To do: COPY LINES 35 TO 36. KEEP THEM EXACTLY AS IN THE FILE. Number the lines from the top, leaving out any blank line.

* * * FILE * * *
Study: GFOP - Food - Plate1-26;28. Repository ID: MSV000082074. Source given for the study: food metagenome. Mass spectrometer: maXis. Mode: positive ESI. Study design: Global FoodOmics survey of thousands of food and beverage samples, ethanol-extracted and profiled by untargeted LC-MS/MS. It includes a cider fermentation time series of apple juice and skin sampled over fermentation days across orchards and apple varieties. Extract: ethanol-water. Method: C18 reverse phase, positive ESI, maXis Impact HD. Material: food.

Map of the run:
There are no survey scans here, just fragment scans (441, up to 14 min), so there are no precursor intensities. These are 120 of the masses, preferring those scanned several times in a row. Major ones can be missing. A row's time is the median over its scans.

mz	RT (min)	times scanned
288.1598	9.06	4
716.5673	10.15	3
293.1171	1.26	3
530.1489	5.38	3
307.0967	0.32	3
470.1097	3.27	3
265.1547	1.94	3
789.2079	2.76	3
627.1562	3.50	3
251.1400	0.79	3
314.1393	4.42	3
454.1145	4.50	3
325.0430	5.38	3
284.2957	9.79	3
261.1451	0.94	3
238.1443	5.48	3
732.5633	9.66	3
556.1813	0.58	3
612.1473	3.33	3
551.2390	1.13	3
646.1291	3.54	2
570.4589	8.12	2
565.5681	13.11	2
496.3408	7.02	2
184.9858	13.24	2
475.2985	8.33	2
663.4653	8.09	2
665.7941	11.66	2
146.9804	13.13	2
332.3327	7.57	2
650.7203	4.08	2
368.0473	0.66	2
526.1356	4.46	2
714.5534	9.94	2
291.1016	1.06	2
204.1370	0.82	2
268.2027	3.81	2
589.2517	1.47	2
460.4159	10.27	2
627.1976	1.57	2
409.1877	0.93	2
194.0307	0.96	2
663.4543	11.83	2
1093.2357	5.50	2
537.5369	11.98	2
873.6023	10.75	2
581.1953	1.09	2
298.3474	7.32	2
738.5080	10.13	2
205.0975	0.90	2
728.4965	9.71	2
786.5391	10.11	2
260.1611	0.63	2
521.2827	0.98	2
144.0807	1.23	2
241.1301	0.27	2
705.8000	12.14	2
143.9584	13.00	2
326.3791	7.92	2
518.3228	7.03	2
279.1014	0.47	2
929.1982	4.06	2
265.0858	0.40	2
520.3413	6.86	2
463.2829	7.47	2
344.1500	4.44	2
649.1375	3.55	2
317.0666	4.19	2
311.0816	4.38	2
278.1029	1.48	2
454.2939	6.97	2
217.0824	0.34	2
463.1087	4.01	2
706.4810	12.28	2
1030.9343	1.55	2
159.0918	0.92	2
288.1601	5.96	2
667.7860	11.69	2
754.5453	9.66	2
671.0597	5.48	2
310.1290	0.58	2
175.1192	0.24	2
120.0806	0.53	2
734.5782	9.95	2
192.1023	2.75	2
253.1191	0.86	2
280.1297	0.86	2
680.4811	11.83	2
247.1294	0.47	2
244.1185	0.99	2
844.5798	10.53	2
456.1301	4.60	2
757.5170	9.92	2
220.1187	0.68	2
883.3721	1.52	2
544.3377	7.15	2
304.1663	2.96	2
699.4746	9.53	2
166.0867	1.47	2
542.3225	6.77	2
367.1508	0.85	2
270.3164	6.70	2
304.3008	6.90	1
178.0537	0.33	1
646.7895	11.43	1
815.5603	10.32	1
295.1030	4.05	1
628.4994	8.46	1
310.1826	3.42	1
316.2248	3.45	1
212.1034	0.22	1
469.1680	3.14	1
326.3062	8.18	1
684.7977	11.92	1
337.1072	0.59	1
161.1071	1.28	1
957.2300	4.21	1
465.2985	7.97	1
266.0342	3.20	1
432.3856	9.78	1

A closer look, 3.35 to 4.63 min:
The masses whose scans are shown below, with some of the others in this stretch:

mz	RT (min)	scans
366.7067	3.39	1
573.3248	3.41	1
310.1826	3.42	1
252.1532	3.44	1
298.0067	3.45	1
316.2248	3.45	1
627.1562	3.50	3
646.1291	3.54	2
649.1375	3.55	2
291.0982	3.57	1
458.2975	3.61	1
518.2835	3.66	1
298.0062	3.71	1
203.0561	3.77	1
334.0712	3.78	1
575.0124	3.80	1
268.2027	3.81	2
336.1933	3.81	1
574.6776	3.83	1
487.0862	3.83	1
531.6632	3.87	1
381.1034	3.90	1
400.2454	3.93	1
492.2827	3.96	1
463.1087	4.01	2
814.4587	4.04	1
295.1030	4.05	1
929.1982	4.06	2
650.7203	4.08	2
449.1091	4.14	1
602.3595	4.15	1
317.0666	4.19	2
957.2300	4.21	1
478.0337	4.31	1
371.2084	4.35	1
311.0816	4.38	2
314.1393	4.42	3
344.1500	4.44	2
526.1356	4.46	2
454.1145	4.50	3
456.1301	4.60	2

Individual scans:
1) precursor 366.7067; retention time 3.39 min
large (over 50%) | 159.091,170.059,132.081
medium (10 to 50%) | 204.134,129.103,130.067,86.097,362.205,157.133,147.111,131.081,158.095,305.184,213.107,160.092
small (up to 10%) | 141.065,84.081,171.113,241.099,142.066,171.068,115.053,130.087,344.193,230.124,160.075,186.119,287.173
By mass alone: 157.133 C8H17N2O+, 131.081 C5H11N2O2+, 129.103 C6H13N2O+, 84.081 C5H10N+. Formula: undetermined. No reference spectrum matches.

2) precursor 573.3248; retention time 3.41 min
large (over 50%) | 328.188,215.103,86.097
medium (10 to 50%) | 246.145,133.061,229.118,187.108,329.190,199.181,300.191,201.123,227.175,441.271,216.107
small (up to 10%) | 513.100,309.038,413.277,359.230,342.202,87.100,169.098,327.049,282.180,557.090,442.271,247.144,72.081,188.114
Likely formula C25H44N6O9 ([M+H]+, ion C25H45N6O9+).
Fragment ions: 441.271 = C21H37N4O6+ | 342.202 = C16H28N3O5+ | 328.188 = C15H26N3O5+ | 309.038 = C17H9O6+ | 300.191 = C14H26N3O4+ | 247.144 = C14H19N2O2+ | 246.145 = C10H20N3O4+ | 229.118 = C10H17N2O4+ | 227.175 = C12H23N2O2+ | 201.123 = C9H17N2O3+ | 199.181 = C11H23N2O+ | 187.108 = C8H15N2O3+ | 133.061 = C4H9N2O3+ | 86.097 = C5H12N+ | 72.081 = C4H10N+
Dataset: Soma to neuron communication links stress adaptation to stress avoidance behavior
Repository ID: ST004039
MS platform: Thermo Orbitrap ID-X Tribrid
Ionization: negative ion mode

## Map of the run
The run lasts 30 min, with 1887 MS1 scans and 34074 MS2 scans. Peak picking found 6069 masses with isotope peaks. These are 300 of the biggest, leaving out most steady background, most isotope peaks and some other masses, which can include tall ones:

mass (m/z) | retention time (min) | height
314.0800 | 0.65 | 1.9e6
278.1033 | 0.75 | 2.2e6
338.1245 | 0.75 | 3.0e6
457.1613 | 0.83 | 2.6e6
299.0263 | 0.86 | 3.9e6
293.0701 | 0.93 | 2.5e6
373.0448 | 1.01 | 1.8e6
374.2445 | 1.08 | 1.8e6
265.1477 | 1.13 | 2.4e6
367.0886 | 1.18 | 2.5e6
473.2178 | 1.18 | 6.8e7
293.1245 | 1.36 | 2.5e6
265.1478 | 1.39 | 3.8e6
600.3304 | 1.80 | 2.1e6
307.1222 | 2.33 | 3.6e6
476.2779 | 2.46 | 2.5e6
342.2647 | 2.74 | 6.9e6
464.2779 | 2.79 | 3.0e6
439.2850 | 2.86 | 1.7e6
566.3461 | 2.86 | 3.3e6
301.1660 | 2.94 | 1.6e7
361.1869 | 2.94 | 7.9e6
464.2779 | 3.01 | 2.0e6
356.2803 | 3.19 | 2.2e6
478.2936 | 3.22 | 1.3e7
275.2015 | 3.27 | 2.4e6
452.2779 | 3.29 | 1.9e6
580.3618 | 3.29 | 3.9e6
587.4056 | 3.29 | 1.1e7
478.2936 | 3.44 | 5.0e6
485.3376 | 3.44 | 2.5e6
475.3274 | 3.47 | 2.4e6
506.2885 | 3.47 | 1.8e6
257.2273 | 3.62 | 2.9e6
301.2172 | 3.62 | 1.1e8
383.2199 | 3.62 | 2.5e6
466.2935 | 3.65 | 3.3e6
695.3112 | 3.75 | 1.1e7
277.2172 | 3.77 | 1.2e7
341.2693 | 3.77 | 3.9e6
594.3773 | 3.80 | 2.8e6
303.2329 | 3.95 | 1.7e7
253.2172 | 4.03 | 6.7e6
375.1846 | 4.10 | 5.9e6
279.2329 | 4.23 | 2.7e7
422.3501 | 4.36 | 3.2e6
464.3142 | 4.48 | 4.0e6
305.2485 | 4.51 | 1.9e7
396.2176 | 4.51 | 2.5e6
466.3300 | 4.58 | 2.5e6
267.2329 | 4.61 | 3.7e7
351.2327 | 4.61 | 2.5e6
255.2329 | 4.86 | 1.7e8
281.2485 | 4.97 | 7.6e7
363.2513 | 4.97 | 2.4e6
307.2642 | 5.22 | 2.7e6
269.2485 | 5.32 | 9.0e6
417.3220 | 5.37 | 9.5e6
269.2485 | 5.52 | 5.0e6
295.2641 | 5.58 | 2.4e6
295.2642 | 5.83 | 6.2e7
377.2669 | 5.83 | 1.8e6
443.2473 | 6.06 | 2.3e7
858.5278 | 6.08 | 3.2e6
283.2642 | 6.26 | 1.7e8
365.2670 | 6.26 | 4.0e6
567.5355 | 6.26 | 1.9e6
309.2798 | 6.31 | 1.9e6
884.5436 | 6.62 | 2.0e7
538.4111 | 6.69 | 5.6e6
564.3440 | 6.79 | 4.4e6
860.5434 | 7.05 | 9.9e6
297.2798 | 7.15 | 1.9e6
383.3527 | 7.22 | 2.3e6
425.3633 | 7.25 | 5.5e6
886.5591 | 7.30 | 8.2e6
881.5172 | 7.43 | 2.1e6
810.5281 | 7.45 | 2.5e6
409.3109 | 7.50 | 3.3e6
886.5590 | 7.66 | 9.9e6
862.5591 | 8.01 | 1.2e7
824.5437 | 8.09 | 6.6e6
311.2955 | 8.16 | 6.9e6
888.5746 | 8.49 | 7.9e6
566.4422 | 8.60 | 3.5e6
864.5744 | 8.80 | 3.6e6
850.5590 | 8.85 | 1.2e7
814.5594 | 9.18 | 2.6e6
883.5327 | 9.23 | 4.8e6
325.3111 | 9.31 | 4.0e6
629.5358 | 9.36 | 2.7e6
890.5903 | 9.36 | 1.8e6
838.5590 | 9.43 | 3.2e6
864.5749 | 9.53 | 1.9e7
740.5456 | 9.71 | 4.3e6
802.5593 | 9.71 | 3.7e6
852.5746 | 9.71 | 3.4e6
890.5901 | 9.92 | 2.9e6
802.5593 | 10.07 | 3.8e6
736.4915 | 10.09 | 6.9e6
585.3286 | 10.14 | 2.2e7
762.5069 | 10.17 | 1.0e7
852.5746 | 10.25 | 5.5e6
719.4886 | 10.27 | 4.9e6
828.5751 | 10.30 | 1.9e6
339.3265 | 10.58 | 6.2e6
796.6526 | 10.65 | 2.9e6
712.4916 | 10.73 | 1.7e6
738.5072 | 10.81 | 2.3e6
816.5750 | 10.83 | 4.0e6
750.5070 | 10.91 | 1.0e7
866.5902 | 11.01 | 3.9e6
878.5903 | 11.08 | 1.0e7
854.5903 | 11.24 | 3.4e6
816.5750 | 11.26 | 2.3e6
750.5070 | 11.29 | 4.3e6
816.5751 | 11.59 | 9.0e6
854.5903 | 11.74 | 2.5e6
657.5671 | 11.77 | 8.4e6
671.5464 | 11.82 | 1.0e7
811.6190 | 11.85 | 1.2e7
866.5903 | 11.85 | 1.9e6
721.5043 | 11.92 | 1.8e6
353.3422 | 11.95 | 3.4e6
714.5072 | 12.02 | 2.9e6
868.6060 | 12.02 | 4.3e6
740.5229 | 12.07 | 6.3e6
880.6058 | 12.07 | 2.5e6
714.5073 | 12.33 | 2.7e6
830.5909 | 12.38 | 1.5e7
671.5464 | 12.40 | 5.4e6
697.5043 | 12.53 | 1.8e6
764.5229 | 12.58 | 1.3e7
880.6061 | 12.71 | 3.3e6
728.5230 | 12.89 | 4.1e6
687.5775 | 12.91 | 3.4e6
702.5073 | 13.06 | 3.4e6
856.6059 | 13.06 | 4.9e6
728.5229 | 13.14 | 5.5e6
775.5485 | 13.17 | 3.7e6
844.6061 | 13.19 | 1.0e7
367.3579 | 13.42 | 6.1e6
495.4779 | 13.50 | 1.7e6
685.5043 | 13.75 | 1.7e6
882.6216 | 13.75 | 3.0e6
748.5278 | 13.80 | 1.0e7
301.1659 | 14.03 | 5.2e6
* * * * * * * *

650.7203	4.08	2
368.0473	0.66	2